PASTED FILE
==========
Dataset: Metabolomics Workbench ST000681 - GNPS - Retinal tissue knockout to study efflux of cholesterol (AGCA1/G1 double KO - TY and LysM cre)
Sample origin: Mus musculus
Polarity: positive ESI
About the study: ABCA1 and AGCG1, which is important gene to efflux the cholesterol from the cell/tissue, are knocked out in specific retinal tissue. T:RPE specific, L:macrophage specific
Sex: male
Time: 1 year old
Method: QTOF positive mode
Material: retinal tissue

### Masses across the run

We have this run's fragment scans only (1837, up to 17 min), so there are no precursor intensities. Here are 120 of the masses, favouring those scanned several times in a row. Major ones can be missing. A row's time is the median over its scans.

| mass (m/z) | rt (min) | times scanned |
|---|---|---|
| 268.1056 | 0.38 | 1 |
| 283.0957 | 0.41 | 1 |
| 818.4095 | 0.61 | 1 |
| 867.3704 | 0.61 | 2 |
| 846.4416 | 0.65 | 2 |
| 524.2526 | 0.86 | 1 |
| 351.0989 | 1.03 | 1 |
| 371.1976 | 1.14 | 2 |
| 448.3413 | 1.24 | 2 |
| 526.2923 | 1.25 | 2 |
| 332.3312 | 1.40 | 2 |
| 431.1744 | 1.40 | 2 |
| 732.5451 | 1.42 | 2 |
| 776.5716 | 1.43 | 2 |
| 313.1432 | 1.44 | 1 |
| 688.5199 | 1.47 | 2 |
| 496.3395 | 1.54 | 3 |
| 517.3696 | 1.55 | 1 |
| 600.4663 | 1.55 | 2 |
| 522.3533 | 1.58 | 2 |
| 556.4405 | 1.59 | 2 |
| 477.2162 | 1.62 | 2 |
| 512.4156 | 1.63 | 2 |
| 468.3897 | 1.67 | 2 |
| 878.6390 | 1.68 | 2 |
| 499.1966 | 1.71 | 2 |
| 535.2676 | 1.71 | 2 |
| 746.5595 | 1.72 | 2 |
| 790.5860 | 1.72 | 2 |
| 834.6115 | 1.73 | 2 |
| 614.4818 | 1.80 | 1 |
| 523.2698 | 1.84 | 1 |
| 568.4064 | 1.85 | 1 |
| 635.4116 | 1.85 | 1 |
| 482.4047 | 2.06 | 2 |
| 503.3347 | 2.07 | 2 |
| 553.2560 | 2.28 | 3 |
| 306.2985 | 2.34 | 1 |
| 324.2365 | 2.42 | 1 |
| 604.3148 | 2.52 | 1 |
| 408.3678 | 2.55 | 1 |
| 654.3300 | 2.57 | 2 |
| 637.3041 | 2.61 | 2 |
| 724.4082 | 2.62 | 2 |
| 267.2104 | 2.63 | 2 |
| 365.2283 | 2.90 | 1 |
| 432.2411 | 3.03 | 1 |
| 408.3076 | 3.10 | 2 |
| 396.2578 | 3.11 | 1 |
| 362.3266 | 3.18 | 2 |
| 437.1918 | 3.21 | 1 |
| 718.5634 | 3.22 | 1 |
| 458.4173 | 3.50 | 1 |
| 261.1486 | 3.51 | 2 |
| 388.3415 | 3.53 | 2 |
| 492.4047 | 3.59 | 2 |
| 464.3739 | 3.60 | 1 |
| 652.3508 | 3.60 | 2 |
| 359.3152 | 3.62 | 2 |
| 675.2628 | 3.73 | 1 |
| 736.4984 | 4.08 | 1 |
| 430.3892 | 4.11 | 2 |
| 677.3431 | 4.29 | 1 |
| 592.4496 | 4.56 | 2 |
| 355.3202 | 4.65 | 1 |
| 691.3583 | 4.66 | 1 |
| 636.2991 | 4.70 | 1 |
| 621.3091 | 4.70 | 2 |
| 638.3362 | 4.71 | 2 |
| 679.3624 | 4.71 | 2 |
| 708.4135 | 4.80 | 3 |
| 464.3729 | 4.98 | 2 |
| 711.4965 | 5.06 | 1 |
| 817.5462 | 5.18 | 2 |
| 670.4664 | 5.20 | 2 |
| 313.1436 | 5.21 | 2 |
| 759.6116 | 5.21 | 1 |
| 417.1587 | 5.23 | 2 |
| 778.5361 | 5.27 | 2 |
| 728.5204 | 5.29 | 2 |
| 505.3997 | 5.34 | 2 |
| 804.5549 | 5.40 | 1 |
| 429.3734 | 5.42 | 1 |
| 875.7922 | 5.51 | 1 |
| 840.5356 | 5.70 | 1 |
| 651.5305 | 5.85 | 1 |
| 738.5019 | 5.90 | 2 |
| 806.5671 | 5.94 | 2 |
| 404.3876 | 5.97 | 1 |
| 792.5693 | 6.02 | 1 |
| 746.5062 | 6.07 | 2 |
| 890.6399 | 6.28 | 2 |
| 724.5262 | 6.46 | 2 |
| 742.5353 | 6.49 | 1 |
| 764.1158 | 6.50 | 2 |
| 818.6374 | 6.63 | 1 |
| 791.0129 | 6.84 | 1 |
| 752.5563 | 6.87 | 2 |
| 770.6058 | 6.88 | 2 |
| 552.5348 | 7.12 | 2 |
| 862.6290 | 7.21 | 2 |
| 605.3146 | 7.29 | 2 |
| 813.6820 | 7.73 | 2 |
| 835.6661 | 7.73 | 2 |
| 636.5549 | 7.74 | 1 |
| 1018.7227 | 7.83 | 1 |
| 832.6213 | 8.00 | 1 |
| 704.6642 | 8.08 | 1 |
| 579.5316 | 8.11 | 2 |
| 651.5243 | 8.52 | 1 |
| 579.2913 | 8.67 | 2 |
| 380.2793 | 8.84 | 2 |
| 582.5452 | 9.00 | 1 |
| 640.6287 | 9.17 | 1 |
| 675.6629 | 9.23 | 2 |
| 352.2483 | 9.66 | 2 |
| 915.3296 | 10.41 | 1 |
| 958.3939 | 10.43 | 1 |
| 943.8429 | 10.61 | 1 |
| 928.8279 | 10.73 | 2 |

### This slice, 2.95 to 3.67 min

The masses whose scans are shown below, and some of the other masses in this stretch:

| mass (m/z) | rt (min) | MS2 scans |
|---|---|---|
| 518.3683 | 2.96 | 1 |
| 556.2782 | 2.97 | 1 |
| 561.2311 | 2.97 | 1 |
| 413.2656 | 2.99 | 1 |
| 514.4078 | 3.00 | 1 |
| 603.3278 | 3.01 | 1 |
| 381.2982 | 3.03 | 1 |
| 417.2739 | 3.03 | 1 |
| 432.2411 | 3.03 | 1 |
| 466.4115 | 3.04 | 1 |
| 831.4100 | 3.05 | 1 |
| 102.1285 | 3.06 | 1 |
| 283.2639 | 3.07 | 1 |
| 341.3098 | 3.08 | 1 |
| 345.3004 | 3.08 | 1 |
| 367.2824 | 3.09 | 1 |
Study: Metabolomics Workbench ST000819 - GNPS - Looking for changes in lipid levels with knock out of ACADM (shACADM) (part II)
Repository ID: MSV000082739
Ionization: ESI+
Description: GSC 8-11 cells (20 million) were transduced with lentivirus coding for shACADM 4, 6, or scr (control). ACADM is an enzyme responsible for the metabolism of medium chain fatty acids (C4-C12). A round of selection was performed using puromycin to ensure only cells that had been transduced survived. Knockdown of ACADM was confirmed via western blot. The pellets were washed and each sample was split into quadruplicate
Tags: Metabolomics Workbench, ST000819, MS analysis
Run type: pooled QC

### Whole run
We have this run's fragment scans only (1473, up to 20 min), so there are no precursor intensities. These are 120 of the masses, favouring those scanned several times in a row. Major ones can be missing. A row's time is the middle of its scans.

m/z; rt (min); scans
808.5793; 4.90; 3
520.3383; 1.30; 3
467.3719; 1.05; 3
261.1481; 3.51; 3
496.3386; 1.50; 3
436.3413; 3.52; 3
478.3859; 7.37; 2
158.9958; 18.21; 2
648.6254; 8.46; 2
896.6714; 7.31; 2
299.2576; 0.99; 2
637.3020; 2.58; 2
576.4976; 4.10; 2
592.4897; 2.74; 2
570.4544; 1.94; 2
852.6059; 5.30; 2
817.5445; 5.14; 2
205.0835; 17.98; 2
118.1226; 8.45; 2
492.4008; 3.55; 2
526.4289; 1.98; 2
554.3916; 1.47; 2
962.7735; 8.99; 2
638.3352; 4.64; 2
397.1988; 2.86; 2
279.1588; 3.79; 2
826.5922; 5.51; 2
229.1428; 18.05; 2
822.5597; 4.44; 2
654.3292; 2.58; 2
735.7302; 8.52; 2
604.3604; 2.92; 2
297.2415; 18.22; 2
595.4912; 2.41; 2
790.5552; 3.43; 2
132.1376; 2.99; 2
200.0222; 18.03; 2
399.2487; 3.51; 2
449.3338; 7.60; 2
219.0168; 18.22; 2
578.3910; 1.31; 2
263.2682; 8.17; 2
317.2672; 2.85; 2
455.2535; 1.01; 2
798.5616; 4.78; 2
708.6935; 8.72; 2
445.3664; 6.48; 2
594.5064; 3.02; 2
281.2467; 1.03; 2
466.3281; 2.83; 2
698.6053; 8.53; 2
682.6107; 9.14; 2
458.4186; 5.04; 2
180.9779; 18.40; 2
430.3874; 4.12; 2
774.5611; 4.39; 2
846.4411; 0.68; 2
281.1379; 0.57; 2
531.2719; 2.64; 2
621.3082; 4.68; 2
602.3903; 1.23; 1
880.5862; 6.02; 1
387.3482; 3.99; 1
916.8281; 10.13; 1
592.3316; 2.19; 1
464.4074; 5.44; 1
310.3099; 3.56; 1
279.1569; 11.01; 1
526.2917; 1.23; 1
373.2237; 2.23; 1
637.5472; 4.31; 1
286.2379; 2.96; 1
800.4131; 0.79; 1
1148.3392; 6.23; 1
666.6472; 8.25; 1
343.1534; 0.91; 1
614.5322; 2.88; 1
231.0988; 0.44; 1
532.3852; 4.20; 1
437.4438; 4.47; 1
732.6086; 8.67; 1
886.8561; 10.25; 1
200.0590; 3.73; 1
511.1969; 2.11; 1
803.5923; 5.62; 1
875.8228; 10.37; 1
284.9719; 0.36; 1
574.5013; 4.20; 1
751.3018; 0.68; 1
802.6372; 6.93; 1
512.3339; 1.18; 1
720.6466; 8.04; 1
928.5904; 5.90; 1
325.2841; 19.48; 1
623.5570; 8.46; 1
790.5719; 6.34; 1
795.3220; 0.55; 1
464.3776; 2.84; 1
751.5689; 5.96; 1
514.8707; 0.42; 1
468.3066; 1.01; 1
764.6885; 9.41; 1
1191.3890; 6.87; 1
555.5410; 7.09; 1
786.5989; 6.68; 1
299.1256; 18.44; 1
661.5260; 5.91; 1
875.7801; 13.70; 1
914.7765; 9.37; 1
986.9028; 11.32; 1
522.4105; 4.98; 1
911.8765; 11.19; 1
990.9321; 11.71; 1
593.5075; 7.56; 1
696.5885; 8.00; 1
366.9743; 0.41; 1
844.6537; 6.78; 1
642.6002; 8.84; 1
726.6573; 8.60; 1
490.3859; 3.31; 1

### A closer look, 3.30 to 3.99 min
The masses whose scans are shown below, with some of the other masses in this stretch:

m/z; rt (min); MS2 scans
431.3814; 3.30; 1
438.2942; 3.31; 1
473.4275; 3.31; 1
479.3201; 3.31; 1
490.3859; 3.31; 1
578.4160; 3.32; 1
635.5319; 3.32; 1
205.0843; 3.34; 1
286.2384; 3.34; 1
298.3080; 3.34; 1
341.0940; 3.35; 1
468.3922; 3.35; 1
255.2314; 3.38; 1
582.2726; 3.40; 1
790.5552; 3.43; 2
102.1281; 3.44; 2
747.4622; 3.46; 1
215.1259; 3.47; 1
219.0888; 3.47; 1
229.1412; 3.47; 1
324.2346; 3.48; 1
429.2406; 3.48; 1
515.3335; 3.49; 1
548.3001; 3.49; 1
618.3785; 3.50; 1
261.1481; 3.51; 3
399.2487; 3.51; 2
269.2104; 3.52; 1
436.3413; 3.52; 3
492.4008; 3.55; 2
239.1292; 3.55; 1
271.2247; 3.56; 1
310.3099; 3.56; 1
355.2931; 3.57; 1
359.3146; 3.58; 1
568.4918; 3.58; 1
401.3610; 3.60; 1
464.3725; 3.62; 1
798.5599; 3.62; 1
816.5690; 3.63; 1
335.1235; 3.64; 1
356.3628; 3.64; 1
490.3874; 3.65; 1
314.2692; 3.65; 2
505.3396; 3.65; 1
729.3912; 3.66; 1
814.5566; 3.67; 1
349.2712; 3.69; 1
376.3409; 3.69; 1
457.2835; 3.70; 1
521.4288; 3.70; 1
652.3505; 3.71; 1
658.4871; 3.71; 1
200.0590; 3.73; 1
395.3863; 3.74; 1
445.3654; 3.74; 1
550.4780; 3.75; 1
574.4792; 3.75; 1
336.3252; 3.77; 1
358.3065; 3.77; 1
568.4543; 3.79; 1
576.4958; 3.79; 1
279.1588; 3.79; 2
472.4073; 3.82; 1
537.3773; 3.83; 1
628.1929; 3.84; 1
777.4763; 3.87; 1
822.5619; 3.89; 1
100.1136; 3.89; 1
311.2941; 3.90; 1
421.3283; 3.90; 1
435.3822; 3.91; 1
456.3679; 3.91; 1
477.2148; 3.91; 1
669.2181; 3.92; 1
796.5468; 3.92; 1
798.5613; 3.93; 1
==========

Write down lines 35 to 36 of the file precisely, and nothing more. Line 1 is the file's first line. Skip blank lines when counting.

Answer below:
| 512.4156 | 1.63 | 2 |
| 468.3897 | 1.67 | 2 |